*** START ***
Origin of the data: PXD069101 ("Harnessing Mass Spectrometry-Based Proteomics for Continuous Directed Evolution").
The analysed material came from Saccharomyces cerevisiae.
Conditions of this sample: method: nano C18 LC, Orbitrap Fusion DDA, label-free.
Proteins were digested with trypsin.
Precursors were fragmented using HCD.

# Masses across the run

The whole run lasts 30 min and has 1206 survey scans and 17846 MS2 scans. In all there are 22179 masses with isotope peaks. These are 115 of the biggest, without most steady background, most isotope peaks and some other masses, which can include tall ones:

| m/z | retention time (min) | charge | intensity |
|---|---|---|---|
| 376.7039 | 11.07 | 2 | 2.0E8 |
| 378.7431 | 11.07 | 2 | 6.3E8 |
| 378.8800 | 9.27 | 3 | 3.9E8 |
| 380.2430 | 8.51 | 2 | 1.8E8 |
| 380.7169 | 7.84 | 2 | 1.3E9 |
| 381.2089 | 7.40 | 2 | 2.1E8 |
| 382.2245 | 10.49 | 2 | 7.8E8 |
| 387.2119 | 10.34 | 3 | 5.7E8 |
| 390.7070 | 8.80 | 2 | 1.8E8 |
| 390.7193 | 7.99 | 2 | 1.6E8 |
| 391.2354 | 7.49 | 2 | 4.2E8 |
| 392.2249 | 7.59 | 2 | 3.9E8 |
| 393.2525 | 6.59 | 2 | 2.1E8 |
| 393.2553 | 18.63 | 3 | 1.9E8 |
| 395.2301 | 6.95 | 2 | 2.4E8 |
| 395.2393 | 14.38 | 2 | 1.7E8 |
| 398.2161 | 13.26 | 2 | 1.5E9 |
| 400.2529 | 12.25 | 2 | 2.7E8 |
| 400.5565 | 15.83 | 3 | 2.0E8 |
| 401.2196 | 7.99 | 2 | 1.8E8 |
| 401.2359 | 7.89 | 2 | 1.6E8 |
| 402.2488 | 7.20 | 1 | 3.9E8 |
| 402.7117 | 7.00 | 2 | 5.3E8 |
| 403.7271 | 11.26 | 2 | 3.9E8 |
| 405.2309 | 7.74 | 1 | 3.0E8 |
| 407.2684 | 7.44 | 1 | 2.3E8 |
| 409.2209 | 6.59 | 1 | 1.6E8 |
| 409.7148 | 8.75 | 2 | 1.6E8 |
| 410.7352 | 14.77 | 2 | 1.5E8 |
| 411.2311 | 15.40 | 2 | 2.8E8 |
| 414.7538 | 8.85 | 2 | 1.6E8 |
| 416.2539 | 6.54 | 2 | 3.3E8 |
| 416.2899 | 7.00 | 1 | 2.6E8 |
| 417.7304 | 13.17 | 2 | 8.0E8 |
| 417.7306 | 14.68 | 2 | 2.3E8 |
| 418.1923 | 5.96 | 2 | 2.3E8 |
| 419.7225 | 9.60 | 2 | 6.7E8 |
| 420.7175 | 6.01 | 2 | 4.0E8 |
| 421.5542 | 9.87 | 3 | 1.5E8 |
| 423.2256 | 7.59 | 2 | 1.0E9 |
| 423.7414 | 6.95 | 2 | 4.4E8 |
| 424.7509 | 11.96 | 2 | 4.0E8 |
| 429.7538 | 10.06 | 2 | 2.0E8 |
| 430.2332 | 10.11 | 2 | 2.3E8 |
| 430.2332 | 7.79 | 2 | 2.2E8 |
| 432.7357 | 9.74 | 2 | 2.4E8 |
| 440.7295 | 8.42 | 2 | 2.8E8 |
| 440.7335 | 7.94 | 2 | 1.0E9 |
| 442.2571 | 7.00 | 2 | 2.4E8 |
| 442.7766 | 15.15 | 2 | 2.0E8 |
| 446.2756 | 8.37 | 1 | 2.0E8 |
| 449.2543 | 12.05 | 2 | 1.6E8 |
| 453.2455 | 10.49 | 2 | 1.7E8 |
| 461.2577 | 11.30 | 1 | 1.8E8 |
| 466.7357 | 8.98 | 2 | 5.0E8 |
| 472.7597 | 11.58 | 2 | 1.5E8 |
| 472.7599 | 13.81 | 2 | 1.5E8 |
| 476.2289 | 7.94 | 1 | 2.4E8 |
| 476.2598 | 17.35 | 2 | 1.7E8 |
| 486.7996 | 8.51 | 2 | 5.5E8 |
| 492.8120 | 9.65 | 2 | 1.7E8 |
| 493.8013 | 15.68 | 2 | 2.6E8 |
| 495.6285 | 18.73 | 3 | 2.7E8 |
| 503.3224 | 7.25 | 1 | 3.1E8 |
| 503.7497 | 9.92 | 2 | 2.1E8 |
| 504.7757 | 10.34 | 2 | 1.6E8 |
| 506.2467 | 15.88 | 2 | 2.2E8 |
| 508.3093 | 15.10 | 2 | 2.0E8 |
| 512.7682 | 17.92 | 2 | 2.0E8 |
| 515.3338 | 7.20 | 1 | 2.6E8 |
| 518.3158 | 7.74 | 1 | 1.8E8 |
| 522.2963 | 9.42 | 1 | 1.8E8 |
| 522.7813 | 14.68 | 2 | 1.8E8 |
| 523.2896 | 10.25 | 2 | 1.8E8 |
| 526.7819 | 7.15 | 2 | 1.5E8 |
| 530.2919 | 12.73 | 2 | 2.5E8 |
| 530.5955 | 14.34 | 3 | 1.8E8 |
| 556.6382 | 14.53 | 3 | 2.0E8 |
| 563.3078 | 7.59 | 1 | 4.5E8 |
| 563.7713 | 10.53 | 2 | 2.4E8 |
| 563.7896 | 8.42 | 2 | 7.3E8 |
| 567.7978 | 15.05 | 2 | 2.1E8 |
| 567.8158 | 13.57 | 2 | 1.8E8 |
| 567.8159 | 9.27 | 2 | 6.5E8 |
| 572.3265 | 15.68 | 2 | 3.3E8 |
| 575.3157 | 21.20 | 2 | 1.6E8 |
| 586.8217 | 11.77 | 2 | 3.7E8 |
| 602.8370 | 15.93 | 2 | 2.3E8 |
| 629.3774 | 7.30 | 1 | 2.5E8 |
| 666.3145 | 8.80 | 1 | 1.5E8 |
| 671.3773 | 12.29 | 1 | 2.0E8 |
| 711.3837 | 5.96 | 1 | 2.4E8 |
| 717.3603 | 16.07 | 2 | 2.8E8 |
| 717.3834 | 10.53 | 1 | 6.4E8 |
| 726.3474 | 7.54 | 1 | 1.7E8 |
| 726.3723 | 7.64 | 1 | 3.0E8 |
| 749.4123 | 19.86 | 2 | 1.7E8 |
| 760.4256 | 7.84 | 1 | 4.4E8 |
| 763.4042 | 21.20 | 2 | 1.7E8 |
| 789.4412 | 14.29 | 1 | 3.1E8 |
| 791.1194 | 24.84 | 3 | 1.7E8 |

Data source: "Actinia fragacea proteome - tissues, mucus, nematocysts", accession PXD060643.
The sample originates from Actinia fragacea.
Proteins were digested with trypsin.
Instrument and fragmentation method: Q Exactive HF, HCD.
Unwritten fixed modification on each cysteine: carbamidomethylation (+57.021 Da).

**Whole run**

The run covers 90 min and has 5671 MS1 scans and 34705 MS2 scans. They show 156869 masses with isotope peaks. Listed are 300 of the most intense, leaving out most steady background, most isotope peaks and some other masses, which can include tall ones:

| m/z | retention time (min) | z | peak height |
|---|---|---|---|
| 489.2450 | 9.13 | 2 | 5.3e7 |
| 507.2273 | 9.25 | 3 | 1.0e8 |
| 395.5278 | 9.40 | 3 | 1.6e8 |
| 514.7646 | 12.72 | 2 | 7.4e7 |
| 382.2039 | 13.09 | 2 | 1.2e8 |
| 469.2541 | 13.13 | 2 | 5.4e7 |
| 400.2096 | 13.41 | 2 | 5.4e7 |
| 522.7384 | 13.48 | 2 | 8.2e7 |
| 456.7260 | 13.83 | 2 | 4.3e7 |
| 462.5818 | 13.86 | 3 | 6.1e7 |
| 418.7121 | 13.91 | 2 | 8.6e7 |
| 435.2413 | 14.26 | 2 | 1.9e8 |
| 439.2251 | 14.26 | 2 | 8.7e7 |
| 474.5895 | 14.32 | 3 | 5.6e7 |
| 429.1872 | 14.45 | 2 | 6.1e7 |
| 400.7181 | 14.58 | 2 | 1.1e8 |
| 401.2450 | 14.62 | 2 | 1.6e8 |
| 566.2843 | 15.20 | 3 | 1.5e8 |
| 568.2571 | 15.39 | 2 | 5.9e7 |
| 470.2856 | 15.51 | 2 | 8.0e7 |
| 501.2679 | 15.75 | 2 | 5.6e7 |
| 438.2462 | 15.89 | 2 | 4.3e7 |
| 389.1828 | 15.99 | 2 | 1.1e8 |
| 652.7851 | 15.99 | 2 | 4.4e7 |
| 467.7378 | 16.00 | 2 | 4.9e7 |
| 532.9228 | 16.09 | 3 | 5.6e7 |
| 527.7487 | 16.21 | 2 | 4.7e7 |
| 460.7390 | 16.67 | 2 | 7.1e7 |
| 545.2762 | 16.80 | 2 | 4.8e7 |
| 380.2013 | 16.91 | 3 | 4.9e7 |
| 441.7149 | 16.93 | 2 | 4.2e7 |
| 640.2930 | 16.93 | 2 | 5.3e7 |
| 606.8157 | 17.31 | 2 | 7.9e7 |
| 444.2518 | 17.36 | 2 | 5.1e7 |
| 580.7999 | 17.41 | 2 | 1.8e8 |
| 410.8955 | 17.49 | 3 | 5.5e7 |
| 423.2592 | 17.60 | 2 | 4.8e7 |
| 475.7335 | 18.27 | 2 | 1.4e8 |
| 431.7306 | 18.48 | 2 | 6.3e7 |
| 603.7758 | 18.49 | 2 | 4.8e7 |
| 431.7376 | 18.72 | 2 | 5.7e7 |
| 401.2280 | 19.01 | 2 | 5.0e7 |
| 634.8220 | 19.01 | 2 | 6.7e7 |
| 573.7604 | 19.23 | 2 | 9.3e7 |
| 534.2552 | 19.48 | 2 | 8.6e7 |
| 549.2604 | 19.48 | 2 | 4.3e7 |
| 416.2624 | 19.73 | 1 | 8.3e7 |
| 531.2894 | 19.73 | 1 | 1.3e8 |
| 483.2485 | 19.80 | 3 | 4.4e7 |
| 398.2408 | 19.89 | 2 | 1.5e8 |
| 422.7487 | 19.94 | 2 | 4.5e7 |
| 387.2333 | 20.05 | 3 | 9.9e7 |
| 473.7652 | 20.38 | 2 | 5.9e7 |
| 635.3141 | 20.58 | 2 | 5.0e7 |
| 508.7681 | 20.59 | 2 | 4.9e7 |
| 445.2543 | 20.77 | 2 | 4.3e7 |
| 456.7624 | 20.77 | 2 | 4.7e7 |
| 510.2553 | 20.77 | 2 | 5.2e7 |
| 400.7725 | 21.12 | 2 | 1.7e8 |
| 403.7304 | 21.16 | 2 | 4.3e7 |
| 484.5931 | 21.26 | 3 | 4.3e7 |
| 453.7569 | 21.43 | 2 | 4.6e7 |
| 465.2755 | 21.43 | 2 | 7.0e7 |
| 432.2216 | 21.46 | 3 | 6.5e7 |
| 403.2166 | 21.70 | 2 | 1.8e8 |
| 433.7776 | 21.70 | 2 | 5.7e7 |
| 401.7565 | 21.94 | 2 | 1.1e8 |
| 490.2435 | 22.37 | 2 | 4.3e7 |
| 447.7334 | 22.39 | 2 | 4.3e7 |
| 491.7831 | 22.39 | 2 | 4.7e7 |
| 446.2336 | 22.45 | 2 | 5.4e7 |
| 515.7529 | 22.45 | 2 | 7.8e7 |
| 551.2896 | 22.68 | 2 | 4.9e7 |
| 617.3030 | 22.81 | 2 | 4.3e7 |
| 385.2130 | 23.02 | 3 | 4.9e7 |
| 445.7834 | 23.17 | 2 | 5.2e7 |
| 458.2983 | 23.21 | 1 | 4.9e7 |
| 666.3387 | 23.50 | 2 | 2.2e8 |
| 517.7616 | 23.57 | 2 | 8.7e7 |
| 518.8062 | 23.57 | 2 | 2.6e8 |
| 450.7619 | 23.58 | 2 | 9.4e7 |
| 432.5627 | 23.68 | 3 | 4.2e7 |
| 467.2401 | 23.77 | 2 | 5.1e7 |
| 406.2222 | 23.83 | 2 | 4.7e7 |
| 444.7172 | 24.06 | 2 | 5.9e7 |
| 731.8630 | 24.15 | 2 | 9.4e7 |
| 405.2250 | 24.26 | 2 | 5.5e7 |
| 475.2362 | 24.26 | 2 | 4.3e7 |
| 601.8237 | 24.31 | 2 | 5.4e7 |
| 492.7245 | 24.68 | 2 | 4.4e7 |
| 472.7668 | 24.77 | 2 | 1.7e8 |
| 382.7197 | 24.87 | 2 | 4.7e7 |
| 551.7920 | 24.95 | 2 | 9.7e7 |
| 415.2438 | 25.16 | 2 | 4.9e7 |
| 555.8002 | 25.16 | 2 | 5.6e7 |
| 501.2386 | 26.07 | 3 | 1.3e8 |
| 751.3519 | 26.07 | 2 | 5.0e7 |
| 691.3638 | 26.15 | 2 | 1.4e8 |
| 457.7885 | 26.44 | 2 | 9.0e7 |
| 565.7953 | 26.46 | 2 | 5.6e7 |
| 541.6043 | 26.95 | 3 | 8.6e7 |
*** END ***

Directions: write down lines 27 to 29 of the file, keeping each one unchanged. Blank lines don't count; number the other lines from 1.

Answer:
| 400.2529 | 12.25 | 2 | 2.7E8 |
| 400.5565 | 15.83 | 3 | 2.0E8 |
| 401.2196 | 7.99 | 2 | 1.8E8 |